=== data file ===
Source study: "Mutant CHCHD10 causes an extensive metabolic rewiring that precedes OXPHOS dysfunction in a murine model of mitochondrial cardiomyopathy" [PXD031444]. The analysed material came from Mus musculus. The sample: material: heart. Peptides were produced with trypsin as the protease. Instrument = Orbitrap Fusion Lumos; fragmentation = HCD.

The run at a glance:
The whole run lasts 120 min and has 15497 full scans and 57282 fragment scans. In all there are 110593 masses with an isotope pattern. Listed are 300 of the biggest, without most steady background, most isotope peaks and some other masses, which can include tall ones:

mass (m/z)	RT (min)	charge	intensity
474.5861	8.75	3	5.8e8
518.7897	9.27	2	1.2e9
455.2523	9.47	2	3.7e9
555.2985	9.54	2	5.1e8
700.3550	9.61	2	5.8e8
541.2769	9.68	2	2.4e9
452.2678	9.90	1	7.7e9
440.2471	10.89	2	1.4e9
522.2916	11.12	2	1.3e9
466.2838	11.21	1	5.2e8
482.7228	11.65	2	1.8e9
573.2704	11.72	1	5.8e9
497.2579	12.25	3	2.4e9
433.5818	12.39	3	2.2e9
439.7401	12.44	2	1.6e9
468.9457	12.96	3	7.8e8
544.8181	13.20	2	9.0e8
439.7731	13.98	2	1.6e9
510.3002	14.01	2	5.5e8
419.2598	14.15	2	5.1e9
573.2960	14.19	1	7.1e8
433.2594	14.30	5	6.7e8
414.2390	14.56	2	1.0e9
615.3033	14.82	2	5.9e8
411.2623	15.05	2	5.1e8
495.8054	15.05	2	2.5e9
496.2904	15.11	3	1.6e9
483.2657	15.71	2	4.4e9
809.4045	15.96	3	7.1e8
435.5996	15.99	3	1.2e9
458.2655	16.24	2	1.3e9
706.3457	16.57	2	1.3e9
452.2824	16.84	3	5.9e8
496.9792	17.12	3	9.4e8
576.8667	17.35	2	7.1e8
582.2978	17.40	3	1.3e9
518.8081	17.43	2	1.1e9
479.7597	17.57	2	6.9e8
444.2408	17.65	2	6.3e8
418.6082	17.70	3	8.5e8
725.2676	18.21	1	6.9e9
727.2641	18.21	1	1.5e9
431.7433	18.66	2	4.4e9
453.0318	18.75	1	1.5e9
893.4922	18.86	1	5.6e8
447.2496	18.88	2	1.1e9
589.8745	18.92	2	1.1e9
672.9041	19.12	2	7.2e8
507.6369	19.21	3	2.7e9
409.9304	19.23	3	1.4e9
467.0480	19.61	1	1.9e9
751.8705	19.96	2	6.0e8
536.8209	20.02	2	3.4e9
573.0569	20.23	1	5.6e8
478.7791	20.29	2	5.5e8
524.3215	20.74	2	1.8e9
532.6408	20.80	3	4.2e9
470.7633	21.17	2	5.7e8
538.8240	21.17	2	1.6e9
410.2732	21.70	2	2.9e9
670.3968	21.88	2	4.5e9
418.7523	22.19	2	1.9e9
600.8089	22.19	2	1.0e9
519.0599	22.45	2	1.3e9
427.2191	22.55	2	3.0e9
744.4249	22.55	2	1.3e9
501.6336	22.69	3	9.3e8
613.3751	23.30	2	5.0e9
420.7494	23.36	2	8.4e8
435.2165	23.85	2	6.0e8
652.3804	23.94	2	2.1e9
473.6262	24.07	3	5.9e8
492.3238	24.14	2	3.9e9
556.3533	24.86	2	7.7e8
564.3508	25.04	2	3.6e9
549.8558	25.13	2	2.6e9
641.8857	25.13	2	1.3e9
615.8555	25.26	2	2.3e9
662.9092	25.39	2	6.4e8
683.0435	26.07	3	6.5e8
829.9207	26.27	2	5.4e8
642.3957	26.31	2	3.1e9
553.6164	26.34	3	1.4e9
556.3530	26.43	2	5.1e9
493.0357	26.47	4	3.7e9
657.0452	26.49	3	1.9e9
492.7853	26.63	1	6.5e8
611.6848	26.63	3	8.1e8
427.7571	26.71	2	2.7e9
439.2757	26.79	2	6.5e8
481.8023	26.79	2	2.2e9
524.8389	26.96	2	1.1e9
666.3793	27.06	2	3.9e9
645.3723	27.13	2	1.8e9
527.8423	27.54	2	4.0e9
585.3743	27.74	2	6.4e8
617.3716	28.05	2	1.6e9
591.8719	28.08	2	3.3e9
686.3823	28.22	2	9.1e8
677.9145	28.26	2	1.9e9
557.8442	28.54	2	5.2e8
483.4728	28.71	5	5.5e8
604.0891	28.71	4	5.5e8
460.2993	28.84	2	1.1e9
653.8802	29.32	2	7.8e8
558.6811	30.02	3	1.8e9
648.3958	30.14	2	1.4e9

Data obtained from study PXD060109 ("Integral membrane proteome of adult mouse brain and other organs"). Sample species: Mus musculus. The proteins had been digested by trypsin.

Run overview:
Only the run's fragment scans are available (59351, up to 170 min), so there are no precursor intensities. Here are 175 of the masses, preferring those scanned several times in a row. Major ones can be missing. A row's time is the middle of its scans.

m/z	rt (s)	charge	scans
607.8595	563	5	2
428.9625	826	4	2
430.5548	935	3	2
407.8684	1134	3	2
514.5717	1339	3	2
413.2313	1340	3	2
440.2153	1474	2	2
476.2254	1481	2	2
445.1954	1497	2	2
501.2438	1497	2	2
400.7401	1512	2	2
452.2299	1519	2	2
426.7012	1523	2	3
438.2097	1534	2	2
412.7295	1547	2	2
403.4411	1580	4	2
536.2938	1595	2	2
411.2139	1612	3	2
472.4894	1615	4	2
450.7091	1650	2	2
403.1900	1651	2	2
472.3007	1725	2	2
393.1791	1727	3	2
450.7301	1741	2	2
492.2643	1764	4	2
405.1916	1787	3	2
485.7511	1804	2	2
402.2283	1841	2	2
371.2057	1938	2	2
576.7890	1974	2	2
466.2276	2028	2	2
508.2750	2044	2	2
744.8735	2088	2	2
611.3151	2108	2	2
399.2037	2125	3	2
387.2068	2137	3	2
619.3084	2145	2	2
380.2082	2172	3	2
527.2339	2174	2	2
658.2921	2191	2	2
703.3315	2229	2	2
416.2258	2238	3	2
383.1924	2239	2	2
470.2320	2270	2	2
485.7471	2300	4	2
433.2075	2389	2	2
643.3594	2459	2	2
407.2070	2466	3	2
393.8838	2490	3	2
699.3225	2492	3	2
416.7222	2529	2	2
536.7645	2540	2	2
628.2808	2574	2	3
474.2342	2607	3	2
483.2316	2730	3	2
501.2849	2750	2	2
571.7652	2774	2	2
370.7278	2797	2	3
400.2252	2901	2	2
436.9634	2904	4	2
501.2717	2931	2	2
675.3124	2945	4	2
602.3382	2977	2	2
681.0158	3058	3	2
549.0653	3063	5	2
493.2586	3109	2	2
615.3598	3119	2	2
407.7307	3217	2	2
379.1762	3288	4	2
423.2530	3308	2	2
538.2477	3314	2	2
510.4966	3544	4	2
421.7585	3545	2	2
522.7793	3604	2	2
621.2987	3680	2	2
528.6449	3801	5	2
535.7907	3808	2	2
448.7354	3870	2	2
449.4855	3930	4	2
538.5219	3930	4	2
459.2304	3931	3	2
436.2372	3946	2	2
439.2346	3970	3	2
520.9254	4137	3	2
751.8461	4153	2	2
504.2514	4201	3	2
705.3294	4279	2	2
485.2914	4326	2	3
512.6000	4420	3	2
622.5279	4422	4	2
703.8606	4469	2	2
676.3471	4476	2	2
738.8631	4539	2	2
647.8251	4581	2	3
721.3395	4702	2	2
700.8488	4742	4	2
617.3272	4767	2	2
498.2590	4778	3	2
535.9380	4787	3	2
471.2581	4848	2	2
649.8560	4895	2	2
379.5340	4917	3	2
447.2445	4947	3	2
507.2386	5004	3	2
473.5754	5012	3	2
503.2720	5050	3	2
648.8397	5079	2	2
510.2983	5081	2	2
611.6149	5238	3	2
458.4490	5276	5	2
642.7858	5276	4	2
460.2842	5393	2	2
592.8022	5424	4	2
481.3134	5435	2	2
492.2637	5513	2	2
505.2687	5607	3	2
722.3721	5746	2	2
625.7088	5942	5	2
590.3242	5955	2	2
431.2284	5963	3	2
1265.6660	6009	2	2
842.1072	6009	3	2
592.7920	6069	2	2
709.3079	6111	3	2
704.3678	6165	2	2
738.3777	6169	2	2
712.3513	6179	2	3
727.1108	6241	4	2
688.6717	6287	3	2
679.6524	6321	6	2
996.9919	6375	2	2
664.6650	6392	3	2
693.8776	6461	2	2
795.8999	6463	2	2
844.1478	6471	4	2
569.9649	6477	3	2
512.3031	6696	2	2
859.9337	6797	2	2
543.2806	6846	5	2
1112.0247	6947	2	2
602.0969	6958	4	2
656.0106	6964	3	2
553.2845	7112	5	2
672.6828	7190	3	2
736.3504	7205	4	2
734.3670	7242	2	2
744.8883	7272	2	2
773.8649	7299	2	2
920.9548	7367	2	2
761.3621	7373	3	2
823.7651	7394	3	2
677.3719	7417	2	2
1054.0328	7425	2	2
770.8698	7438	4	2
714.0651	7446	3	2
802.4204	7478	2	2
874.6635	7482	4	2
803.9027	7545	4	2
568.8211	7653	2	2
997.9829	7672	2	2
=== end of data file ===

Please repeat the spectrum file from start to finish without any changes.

Source study: "Mutant CHCHD10 causes an extensive metabolic rewiring that precedes OXPHOS dysfunction in a murine model of mitochondrial cardiomyopathy" [PXD031444]. The analysed material came from Mus musculus. The sample: material: heart. Peptides were produced with trypsin as the protease. Instrument = Orbitrap Fusion Lumos; fragmentation = HCD.

The run at a glance:
The whole run lasts 120 min and has 15497 full scans and 57282 fragment scans. In all there are 110593 masses with an isotope pattern. Listed are 300 of the biggest, without most steady background, most isotope peaks and some other masses, which can include tall ones:

mass (m/z)	RT (min)	charge	intensity
474.5861	8.75	3	5.8e8
518.7897	9.27	2	1.2e9
455.2523	9.47	2	3.7e9
555.2985	9.54	2	5.1e8
700.3550	9.61	2	5.8e8
541.2769	9.68	2	2.4e9
452.2678	9.90	1	7.7e9
440.2471	10.89	2	1.4e9
522.2916	11.12	2	1.3e9
466.2838	11.21	1	5.2e8
482.7228	11.65	2	1.8e9
573.2704	11.72	1	5.8e9
497.2579	12.25	3	2.4e9
433.5818	12.39	3	2.2e9
439.7401	12.44	2	1.6e9
468.9457	12.96	3	7.8e8
544.8181	13.20	2	9.0e8
439.7731	13.98	2	1.6e9
510.3002	14.01	2	5.5e8
419.2598	14.15	2	5.1e9
573.2960	14.19	1	7.1e8
433.2594	14.30	5	6.7e8
414.2390	14.56	2	1.0e9
615.3033	14.82	2	5.9e8
411.2623	15.05	2	5.1e8
495.8054	15.05	2	2.5e9
496.2904	15.11	3	1.6e9
483.2657	15.71	2	4.4e9
809.4045	15.96	3	7.1e8
435.5996	15.99	3	1.2e9
458.2655	16.24	2	1.3e9
706.3457	16.57	2	1.3e9
452.2824	16.84	3	5.9e8
496.9792	17.12	3	9.4e8
576.8667	17.35	2	7.1e8
582.2978	17.40	3	1.3e9
518.8081	17.43	2	1.1e9
479.7597	17.57	2	6.9e8
444.2408	17.65	2	6.3e8
418.6082	17.70	3	8.5e8
725.2676	18.21	1	6.9e9
727.2641	18.21	1	1.5e9
431.7433	18.66	2	4.4e9
453.0318	18.75	1	1.5e9
893.4922	18.86	1	5.6e8
447.2496	18.88	2	1.1e9
589.8745	18.92	2	1.1e9
672.9041	19.12	2	7.2e8
507.6369	19.21	3	2.7e9
409.9304	19.23	3	1.4e9
467.0480	19.61	1	1.9e9
751.8705	19.96	2	6.0e8
536.8209	20.02	2	3.4e9
573.0569	20.23	1	5.6e8
478.7791	20.29	2	5.5e8
524.3215	20.74	2	1.8e9
532.6408	20.80	3	4.2e9
470.7633	21.17	2	5.7e8
538.8240	21.17	2	1.6e9
410.2732	21.70	2	2.9e9
670.3968	21.88	2	4.5e9
418.7523	22.19	2	1.9e9
600.8089	22.19	2	1.0e9
519.0599	22.45	2	1.3e9
427.2191	22.55	2	3.0e9
744.4249	22.55	2	1.3e9
501.6336	22.69	3	9.3e8
613.3751	23.30	2	5.0e9
420.7494	23.36	2	8.4e8
435.2165	23.85	2	6.0e8
652.3804	23.94	2	2.1e9
473.6262	24.07	3	5.9e8
492.3238	24.14	2	3.9e9
556.3533	24.86	2	7.7e8
564.3508	25.04	2	3.6e9
549.8558	25.13	2	2.6e9
641.8857	25.13	2	1.3e9
615.8555	25.26	2	2.3e9
662.9092	25.39	2	6.4e8
683.0435	26.07	3	6.5e8
829.9207	26.27	2	5.4e8
642.3957	26.31	2	3.1e9
553.6164	26.34	3	1.4e9
556.3530	26.43	2	5.1e9
493.0357	26.47	4	3.7e9
657.0452	26.49	3	1.9e9
492.7853	26.63	1	6.5e8
611.6848	26.63	3	8.1e8
427.7571	26.71	2	2.7e9
439.2757	26.79	2	6.5e8
481.8023	26.79	2	2.2e9
524.8389	26.96	2	1.1e9
666.3793	27.06	2	3.9e9
645.3723	27.13	2	1.8e9
527.8423	27.54	2	4.0e9
585.3743	27.74	2	6.4e8
617.3716	28.05	2	1.6e9
591.8719	28.08	2	3.3e9
686.3823	28.22	2	9.1e8
677.9145	28.26	2	1.9e9
557.8442	28.54	2	5.2e8
483.4728	28.71	5	5.5e8
604.0891	28.71	4	5.5e8
460.2993	28.84	2	1.1e9
653.8802	29.32	2	7.8e8
558.6811	30.02	3	1.8e9
648.3958	30.14	2	1.4e9

Data obtained from study PXD060109 ("Integral membrane proteome of adult mouse brain and other organs"). Sample species: Mus musculus. The proteins had been digested by trypsin.

Run overview:
Only the run's fragment scans are available (59351, up to 170 min), so there are no precursor intensities. Here are 175 of the masses, preferring those scanned several times in a row. Major ones can be missing. A row's time is the middle of its scans.

m/z	rt (s)	charge	scans
607.8595	563	5	2
428.9625	826	4	2
430.5548	935	3	2
407.8684	1134	3	2
514.5717	1339	3	2
413.2313	1340	3	2
440.2153	1474	2	2
476.2254	1481	2	2
445.1954	1497	2	2
501.2438	1497	2	2
400.7401	1512	2	2
452.2299	1519	2	2
426.7012	1523	2	3
438.2097	1534	2	2
412.7295	1547	2	2
403.4411	1580	4	2
536.2938	1595	2	2
411.2139	1612	3	2
472.4894	1615	4	2
450.7091	1650	2	2
403.1900	1651	2	2
472.3007	1725	2	2
393.1791	1727	3	2
450.7301	1741	2	2
492.2643	1764	4	2
405.1916	1787	3	2
485.7511	1804	2	2
402.2283	1841	2	2
371.2057	1938	2	2
576.7890	1974	2	2
466.2276	2028	2	2
508.2750	2044	2	2
744.8735	2088	2	2
611.3151	2108	2	2
399.2037	2125	3	2
387.2068	2137	3	2
619.3084	2145	2	2
380.2082	2172	3	2
527.2339	2174	2	2
658.2921	2191	2	2
703.3315	2229	2	2
416.2258	2238	3	2
383.1924	2239	2	2
470.2320	2270	2	2
485.7471	2300	4	2
433.2075	2389	2	2
643.3594	2459	2	2
407.2070	2466	3	2
393.8838	2490	3	2
699.3225	2492	3	2
416.7222	2529	2	2
536.7645	2540	2	2
628.2808	2574	2	3
474.2342	2607	3	2
483.2316	2730	3	2
501.2849	2750	2	2
571.7652	2774	2	2
370.7278	2797	2	3
400.2252	2901	2	2
436.9634	2904	4	2
501.2717	2931	2	2
675.3124	2945	4	2
602.3382	2977	2	2
681.0158	3058	3	2
549.0653	3063	5	2
493.2586	3109	2	2
615.3598	3119	2	2
407.7307	3217	2	2
379.1762	3288	4	2
423.2530	3308	2	2
538.2477	3314	2	2
510.4966	3544	4	2
421.7585	3545	2	2
522.7793	3604	2	2
621.2987	3680	2	2
528.6449	3801	5	2
535.7907	3808	2	2
448.7354	3870	2	2
449.4855	3930	4	2
538.5219	3930	4	2
459.2304	3931	3	2
436.2372	3946	2	2
439.2346	3970	3	2
520.9254	4137	3	2
751.8461	4153	2	2
504.2514	4201	3	2
705.3294	4279	2	2
485.2914	4326	2	3
512.6000	4420	3	2
622.5279	4422	4	2
703.8606	4469	2	2
676.3471	4476	2	2
738.8631	4539	2	2
647.8251	4581	2	3
721.3395	4702	2	2
700.8488	4742	4	2
617.3272	4767	2	2
498.2590	4778	3	2
535.9380	4787	3	2
471.2581	4848	2	2
649.8560	4895	2	2
379.5340	4917	3	2
447.2445	4947	3	2
507.2386	5004	3	2
473.5754	5012	3	2
503.2720	5050	3	2
648.8397	5079	2	2
510.2983	5081	2	2
611.6149	5238	3	2
458.4490	5276	5	2
642.7858	5276	4	2
460.2842	5393	2	2
592.8022	5424	4	2
481.3134	5435	2	2
492.2637	5513	2	2
505.2687	5607	3	2
722.3721	5746	2	2
625.7088	5942	5	2
590.3242	5955	2	2
431.2284	5963	3	2
1265.6660	6009	2	2
842.1072	6009	3	2
592.7920	6069	2	2
709.3079	6111	3	2
704.3678	6165	2	2
738.3777	6169	2	2
712.3513	6179	2	3
727.1108	6241	4	2
688.6717	6287	3	2
679.6524	6321	6	2
996.9919	6375	2	2
664.6650	6392	3	2
693.8776	6461	2	2
795.8999	6463	2	2
844.1478	6471	4	2
569.9649	6477	3	2
512.3031	6696	2	2
859.9337	6797	2	2
543.2806	6846	5	2
1112.0247	6947	2	2
602.0969	6958	4	2
656.0106	6964	3	2
553.2845	7112	5	2
672.6828	7190	3	2
736.3504	7205	4	2
734.3670	7242	2	2
744.8883	7272	2	2
773.8649	7299	2	2
920.9548	7367	2	2
761.3621	7373	3	2
823.7651	7394	3	2
677.3719	7417	2	2
1054.0328	7425	2	2
770.8698	7438	4	2
714.0651	7446	3	2
802.4204	7478	2	2
874.6635	7482	4	2
803.9027	7545	4	2
568.8211	7653	2	2
997.9829	7672	2	2